Photo by Carlotta Mohamed/QNS
Members of the U.S. Navy, Marines and Coast Guard, partnered with Habitat for Humanity NYC to construct a single-family home in Jamaica.

As part of Fleet Week New York 2019, over a dozen U.S. Marines, U.S. Navy Sailors and U.S. Coast Guardsman on Thursday partnered with Habitat for Humanity New York City to build a home for a low-income first-time homebuyer in Jamaica.

Prepared to take on the day’s task at hand equipped with a hardhat and tools, the service men and women trickled into the construction site — located at 101-64 132 St. in Richmond Hill — of a recently demolished and former dilapidated home lifting, cutting, and measuring to build the initial framework of a new affordable home.

 

This is the sixth year in a row that sea service members participating in Fleet Week have partnered with Habitat NYC, a non-profit organization serving more than 700 families in the five boroughs through home construction and preservation.

“The Fleet Week Volunteer days are some of our most productive days. We love having the Navy, Marines, and Coast Guards come out and join us,” said Matthew Dunbar, vice president of External Affairs for Habitat for Humanity NYC. “The sea service members are amazing volunteers. They get so much done. They make our mission their mission this week and we’re thrilled to have them here this week.”

Homeownership is an important part of the housing continuum because it provides working families an avenue for stability and equity, while also serving as a bulwark against gentrification, according to Habitat NYC. In New York City, where the homeownership rate is half of the national average, there has been a startling drop in the number of homeowners, resulting in more than 124,000 New Yorkers, most of whom are from minority communities, into joining the increasingly unaffordable rental market.

The single-family home is one of 23 homes that Habitat NYC acquired through a partnership with the New York City Housing Authority, according to Dunbar.

The house, located at 101-64 132 St. in Richmond Hill, before it was demolished. (Photo courtesy of Habitat for Humanity NYC)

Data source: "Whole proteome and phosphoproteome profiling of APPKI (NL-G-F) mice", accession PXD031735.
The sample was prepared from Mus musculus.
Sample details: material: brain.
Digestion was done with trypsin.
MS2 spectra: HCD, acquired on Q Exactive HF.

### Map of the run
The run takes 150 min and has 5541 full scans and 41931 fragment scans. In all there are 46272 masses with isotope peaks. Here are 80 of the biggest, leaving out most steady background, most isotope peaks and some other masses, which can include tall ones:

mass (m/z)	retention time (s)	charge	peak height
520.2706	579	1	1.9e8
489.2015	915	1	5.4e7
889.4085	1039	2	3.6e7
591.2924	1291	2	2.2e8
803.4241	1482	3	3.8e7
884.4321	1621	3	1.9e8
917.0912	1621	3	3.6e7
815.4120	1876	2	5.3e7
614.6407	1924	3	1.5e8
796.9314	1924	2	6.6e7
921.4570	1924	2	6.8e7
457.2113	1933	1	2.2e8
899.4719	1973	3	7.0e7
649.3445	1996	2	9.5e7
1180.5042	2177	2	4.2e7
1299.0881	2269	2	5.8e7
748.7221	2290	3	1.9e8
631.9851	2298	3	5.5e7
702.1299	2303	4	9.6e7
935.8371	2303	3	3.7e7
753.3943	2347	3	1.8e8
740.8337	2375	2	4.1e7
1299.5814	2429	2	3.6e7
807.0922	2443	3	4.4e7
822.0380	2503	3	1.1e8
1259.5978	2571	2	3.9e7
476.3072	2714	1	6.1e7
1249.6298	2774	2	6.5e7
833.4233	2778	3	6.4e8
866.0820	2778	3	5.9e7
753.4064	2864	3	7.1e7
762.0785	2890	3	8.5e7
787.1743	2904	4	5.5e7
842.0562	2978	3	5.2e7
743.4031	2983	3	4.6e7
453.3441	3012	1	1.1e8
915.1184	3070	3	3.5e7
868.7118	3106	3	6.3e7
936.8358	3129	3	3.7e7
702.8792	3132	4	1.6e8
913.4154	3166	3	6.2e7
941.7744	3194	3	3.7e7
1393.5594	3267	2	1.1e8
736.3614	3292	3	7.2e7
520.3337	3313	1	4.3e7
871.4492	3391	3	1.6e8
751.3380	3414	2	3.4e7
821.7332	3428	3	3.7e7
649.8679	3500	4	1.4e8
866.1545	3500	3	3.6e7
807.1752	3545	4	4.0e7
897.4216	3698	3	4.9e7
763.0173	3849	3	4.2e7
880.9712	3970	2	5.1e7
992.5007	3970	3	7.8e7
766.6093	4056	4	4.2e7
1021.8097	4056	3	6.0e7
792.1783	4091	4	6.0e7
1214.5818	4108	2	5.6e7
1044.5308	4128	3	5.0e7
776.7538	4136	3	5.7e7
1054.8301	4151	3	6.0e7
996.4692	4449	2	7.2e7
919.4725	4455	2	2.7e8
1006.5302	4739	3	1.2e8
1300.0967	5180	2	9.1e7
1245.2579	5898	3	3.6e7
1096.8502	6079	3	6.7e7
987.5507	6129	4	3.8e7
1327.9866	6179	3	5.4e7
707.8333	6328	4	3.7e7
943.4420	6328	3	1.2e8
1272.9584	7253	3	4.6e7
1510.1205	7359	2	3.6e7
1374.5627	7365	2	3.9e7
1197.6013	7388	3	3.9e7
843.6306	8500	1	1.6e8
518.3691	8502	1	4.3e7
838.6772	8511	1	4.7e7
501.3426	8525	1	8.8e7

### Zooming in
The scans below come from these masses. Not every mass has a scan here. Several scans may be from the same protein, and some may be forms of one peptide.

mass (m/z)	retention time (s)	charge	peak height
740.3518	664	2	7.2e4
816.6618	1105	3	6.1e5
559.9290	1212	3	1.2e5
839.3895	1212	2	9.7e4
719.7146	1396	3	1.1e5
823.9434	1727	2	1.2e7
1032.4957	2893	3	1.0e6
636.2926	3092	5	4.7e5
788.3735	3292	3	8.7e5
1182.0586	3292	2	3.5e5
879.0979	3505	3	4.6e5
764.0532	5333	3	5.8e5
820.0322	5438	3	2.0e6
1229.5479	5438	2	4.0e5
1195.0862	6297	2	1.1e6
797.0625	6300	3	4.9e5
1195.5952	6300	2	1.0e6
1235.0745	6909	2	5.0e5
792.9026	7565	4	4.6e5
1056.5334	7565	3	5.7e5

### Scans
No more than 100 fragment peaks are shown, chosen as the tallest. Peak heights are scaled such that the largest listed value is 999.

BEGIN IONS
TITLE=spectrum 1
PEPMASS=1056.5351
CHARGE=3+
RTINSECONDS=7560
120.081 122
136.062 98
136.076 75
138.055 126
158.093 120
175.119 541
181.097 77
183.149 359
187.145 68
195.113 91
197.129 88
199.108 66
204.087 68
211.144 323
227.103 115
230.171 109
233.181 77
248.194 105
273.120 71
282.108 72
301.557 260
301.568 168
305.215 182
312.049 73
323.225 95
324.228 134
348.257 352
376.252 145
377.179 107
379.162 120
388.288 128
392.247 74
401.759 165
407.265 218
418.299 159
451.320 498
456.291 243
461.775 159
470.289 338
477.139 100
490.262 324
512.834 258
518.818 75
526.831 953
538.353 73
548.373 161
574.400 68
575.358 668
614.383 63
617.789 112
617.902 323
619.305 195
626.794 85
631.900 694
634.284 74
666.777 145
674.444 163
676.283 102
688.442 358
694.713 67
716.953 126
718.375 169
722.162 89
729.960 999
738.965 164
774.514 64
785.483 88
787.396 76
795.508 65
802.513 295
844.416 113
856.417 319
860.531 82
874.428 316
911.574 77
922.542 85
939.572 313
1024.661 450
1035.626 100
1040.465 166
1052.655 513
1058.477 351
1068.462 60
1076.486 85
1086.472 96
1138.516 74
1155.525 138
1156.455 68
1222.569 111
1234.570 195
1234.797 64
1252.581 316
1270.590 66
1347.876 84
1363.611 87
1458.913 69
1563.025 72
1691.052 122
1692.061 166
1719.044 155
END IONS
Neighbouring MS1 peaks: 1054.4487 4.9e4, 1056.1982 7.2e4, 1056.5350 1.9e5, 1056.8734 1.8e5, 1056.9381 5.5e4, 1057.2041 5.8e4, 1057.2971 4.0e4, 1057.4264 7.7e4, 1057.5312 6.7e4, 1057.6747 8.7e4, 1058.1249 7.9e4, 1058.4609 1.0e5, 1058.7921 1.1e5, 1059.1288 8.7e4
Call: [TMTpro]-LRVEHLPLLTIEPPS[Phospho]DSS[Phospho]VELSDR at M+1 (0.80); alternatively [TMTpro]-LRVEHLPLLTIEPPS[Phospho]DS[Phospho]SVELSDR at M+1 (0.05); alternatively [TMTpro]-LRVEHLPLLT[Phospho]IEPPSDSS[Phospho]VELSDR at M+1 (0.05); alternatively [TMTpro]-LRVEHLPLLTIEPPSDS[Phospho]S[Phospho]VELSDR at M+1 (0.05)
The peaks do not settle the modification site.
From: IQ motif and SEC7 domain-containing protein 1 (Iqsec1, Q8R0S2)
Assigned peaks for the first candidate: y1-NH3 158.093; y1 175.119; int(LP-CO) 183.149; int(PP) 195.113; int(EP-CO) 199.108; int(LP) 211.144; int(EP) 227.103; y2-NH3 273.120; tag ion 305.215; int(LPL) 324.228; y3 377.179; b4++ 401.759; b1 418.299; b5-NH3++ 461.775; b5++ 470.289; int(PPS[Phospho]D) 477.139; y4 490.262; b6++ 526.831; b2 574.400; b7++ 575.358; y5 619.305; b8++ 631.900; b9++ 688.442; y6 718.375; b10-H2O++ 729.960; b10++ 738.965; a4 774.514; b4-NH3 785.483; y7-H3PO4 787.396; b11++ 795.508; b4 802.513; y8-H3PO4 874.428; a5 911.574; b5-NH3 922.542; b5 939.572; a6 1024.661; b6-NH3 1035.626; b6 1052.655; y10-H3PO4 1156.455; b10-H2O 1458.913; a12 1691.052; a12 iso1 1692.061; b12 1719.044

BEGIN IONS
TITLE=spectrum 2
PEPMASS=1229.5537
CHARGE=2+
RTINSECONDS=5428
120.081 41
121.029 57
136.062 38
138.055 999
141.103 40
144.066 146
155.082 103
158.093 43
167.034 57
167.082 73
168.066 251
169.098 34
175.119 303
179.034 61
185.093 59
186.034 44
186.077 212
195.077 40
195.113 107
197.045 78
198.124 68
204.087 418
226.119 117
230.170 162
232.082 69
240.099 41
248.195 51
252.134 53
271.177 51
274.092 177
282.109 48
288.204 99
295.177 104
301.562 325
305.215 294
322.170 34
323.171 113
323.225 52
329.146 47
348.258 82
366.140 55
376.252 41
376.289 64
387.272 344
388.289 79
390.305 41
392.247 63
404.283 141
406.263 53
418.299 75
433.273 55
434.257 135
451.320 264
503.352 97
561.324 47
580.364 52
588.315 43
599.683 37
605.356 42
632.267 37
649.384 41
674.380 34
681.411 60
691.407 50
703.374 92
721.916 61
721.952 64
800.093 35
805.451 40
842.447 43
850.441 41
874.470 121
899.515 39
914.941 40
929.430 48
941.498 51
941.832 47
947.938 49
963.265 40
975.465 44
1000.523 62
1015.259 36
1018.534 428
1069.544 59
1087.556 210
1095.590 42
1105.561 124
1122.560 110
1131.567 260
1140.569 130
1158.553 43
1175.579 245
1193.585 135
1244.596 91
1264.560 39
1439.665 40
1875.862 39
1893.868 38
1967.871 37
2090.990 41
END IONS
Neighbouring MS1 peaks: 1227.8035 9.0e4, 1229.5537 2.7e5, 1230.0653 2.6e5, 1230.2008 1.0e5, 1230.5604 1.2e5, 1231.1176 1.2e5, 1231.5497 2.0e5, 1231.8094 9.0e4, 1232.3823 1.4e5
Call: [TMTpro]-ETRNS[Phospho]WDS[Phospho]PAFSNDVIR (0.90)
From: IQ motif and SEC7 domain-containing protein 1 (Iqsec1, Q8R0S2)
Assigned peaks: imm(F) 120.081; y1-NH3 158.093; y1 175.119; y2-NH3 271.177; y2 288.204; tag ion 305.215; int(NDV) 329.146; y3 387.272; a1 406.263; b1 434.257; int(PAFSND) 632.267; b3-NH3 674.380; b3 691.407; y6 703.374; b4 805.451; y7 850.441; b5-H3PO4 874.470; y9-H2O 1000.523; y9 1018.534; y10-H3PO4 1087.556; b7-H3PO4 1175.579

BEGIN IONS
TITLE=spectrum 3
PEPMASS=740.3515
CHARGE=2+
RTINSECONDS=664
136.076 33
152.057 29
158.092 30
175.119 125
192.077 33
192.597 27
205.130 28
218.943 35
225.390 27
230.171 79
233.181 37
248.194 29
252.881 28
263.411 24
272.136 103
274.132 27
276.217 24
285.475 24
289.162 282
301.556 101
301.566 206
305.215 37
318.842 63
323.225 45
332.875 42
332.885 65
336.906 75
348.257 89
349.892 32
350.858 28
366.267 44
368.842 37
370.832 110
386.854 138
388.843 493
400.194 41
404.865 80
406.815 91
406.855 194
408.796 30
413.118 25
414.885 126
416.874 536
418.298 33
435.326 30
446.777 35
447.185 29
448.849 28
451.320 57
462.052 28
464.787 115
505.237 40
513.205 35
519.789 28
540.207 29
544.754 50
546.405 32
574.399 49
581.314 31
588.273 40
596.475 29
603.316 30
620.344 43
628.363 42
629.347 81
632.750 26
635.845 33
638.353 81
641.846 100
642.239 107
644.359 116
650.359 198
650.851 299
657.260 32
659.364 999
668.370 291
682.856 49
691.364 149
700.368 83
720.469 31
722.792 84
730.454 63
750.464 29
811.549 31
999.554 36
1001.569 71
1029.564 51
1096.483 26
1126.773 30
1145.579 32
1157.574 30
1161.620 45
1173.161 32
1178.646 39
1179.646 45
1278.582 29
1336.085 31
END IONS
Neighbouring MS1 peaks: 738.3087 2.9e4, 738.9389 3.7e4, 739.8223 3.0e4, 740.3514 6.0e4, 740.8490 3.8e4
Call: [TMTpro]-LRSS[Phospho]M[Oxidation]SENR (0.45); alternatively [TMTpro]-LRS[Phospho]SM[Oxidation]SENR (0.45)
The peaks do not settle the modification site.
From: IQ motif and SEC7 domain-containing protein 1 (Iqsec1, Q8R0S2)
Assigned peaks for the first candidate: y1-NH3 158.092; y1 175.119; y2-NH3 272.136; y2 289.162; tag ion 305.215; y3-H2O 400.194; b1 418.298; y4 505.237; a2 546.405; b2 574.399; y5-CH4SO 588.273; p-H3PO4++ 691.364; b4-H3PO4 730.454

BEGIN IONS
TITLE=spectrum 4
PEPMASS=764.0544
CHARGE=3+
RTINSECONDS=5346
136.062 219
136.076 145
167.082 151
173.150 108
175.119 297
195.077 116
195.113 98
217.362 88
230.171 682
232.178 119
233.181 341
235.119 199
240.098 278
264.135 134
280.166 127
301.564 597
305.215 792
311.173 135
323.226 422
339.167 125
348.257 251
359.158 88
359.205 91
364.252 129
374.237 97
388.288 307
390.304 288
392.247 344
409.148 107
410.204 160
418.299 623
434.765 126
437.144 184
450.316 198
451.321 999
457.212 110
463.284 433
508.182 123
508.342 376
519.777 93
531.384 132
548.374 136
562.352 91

“We did 13 homes in our first phase, and there are 20 in southeast Queens and three in Brooklyn in our second phase,” said Dunbar. “All of these houses were vacant and dilapidated between 10, 15 to 20 years. They were blights in the neighborhood and community, so we took control and bought each property for $1.”

The interior of the house (Photo courtesy of Habitat for Humanity NYC)

At least 20 of the homes were gut-rehabilitated, Dunbar said, but since the current home needed to be town down, the sea service members will participate in building a brand new home to be purchased by a Habitat family in the fall.

The service members will be responsible for establishing the initial framing of interior and exterior walls, and trussing of the roof. For some, it’s their first time working with the organization, while other members have participated in the past helping to build homes in other cities.

(Photo by Carlotta Mohamed)

“This is amazing. It’s kind of near and dear to my heart. I grew up in a rural area in Los Angeles, a low-income family that’s kind of my environment, so giving back any chance I get is awesome,” said U.S. Navy Sailor Archangel Smiley. “This is my second project. I did one with Habitat NYC in San Diego. Sometimes it’s the small things that you do that make a big impact. I believe in that and that’s something I carry within myself everyday.”

Originally from Alabama and stationed in Virginia, U.S. Coast Guard Kenneth Gage, said he looks forward to participating in another project in the future.

“Even though we’re not from the area, we’ll be making a big impact helping people that are less fortunate,” said Gage. “I’m excited and glad to be here for the first time to help.” 

(Photo by Carlotta Mohamed)

 

 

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